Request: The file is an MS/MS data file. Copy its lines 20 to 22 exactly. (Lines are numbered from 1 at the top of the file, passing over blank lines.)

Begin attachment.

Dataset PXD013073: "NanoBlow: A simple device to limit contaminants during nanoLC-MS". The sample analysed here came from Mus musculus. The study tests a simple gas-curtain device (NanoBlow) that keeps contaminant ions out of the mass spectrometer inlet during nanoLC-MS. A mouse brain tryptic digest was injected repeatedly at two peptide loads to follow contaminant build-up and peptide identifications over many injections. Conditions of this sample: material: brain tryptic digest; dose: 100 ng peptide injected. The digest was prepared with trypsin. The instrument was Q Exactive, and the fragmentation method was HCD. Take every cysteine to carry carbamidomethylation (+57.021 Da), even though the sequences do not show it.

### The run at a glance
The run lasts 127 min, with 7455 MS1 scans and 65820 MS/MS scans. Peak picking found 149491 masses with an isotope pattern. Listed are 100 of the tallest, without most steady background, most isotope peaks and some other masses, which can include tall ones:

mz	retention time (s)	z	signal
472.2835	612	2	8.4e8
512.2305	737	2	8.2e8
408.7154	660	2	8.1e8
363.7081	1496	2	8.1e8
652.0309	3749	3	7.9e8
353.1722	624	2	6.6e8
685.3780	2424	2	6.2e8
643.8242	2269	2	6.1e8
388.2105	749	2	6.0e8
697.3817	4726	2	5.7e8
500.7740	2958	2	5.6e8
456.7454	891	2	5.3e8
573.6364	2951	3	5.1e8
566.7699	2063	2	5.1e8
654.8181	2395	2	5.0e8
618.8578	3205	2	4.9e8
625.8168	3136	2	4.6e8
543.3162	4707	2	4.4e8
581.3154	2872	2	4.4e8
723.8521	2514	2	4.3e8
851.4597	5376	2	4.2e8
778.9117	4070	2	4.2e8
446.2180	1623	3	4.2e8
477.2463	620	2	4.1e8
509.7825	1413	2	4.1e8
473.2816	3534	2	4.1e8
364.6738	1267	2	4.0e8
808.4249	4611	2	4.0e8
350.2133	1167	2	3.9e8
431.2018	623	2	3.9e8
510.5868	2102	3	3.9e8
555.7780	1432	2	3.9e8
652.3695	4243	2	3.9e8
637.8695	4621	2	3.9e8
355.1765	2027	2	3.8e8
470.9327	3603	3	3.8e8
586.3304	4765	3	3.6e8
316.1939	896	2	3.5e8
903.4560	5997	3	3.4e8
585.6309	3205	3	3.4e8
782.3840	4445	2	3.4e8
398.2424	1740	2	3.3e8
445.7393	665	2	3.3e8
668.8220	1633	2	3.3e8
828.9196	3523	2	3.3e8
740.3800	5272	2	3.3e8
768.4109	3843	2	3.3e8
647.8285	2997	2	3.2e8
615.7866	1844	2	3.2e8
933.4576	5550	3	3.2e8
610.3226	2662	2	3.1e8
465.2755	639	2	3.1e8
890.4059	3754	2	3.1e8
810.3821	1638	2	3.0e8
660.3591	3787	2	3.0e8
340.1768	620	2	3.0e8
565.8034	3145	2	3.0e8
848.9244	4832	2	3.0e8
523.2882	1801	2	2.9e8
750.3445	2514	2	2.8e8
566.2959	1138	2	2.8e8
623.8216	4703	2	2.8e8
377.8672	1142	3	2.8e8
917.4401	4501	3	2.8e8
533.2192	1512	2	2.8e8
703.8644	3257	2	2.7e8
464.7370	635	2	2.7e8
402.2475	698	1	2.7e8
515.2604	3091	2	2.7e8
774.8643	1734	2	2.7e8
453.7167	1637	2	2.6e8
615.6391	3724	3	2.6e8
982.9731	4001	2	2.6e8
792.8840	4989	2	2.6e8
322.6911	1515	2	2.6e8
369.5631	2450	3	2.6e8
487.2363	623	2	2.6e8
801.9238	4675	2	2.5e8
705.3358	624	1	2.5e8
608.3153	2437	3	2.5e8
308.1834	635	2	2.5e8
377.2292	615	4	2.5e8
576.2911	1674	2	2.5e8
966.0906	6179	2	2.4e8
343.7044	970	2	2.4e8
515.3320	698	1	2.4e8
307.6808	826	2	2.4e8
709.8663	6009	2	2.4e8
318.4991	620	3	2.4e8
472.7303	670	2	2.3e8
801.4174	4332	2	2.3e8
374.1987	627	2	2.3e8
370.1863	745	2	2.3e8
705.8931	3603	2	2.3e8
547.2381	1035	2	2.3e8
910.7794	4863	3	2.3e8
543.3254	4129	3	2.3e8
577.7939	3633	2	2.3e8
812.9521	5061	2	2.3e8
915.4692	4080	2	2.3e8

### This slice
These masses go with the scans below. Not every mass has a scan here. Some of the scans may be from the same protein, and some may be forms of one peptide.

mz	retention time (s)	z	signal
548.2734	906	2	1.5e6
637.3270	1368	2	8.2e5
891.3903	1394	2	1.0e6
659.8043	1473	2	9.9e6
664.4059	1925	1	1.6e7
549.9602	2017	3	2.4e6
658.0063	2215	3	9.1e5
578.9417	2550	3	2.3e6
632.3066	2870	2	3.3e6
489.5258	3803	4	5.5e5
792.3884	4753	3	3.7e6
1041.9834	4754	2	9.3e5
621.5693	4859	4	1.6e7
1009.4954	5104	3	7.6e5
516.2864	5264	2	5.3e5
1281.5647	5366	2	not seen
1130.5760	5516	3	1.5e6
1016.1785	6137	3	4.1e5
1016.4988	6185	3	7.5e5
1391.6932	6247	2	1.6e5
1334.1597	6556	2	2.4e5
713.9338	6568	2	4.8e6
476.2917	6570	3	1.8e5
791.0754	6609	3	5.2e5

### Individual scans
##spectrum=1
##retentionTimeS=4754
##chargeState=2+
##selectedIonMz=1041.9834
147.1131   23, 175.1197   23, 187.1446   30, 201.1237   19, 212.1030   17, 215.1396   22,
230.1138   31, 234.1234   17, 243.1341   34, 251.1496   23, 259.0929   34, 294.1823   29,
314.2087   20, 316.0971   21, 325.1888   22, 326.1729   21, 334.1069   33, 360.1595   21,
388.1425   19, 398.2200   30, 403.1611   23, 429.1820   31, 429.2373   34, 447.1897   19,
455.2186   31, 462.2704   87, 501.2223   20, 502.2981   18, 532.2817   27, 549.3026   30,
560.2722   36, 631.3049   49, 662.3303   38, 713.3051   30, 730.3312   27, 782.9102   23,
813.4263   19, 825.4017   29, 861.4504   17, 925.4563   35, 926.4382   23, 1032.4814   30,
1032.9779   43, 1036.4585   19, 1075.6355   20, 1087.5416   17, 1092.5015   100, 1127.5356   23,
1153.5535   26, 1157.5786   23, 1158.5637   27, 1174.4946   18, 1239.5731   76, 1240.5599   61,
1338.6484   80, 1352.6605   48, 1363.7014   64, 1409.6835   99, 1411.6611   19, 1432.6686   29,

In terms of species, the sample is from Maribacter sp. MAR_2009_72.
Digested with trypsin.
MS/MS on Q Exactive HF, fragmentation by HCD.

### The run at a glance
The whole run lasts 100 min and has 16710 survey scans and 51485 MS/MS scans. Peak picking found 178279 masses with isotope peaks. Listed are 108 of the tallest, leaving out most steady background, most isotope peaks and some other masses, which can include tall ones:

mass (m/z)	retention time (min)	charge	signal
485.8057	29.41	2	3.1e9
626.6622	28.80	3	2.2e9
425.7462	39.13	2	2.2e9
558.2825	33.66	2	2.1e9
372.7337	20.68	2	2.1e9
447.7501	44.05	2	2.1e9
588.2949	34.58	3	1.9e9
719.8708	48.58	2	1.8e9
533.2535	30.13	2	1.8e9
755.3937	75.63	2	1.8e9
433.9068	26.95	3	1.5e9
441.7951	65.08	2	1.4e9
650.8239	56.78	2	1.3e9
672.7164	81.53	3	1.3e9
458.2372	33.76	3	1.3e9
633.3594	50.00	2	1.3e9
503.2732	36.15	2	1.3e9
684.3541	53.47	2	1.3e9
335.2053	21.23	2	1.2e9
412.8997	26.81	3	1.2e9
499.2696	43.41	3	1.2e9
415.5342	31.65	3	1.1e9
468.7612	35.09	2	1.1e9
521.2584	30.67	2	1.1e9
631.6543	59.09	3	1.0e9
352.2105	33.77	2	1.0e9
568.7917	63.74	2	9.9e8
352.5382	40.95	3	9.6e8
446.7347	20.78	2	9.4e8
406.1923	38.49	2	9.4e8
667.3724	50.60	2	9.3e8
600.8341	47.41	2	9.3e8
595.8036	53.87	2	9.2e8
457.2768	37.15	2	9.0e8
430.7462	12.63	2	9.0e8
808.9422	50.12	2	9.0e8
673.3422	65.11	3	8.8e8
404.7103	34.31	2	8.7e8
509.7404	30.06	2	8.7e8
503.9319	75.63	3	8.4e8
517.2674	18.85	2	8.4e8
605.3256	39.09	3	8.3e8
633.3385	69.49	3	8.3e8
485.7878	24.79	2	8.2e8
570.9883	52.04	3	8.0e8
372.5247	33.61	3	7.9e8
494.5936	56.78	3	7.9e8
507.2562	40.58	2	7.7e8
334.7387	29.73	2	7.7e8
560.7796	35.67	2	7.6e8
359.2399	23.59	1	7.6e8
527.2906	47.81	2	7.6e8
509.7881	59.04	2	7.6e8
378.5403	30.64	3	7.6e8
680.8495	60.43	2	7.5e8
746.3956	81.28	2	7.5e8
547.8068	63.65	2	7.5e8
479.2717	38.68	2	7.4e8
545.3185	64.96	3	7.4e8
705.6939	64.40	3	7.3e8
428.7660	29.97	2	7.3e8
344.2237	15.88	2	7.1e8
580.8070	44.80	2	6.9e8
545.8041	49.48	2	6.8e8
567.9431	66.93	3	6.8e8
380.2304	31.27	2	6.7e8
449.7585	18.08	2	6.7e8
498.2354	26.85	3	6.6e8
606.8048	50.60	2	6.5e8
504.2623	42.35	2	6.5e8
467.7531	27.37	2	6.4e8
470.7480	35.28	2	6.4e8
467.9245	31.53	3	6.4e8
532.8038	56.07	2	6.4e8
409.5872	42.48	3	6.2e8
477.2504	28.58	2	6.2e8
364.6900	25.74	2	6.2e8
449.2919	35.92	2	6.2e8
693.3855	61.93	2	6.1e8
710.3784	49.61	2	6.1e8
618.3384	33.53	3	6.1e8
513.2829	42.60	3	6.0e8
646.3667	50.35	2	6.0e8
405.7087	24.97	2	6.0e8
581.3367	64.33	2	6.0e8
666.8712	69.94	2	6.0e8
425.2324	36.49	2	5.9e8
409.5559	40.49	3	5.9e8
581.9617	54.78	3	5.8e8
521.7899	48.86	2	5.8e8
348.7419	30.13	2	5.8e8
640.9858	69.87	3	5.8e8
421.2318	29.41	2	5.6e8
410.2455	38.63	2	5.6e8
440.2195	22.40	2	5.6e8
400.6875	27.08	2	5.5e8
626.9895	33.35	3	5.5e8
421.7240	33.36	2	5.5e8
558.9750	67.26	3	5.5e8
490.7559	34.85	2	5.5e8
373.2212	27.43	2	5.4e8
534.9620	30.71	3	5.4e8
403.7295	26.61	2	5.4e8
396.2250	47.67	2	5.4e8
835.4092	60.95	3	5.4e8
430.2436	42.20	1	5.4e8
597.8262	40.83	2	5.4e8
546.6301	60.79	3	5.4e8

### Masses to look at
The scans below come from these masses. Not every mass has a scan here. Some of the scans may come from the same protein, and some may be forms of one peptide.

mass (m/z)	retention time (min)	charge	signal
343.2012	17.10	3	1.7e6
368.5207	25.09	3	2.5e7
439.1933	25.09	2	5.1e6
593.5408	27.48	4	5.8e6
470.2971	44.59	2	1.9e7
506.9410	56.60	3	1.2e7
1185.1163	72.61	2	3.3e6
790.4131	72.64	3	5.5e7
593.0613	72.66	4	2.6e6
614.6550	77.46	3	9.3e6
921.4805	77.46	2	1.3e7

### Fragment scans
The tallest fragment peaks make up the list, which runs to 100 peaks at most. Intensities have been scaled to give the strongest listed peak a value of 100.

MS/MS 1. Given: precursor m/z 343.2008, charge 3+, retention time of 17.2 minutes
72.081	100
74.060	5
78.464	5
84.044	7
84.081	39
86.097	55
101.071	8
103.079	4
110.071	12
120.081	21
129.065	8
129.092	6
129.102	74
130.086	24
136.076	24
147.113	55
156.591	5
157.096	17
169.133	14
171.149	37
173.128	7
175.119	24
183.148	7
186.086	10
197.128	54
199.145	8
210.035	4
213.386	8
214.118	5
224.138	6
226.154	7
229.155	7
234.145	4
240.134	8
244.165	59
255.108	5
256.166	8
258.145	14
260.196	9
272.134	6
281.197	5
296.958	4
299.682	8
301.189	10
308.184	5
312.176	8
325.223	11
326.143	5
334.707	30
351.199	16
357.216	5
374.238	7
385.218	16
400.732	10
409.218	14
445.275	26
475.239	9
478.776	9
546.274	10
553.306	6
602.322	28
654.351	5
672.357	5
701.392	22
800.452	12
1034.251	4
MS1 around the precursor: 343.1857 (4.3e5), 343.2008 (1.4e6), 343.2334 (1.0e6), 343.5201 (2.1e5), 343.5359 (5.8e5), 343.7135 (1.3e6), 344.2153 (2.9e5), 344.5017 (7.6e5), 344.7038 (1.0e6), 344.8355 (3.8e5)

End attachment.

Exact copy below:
618.8578	3205	2	4.9e8
625.8168	3136	2	4.6e8
543.3162	4707	2	4.4e8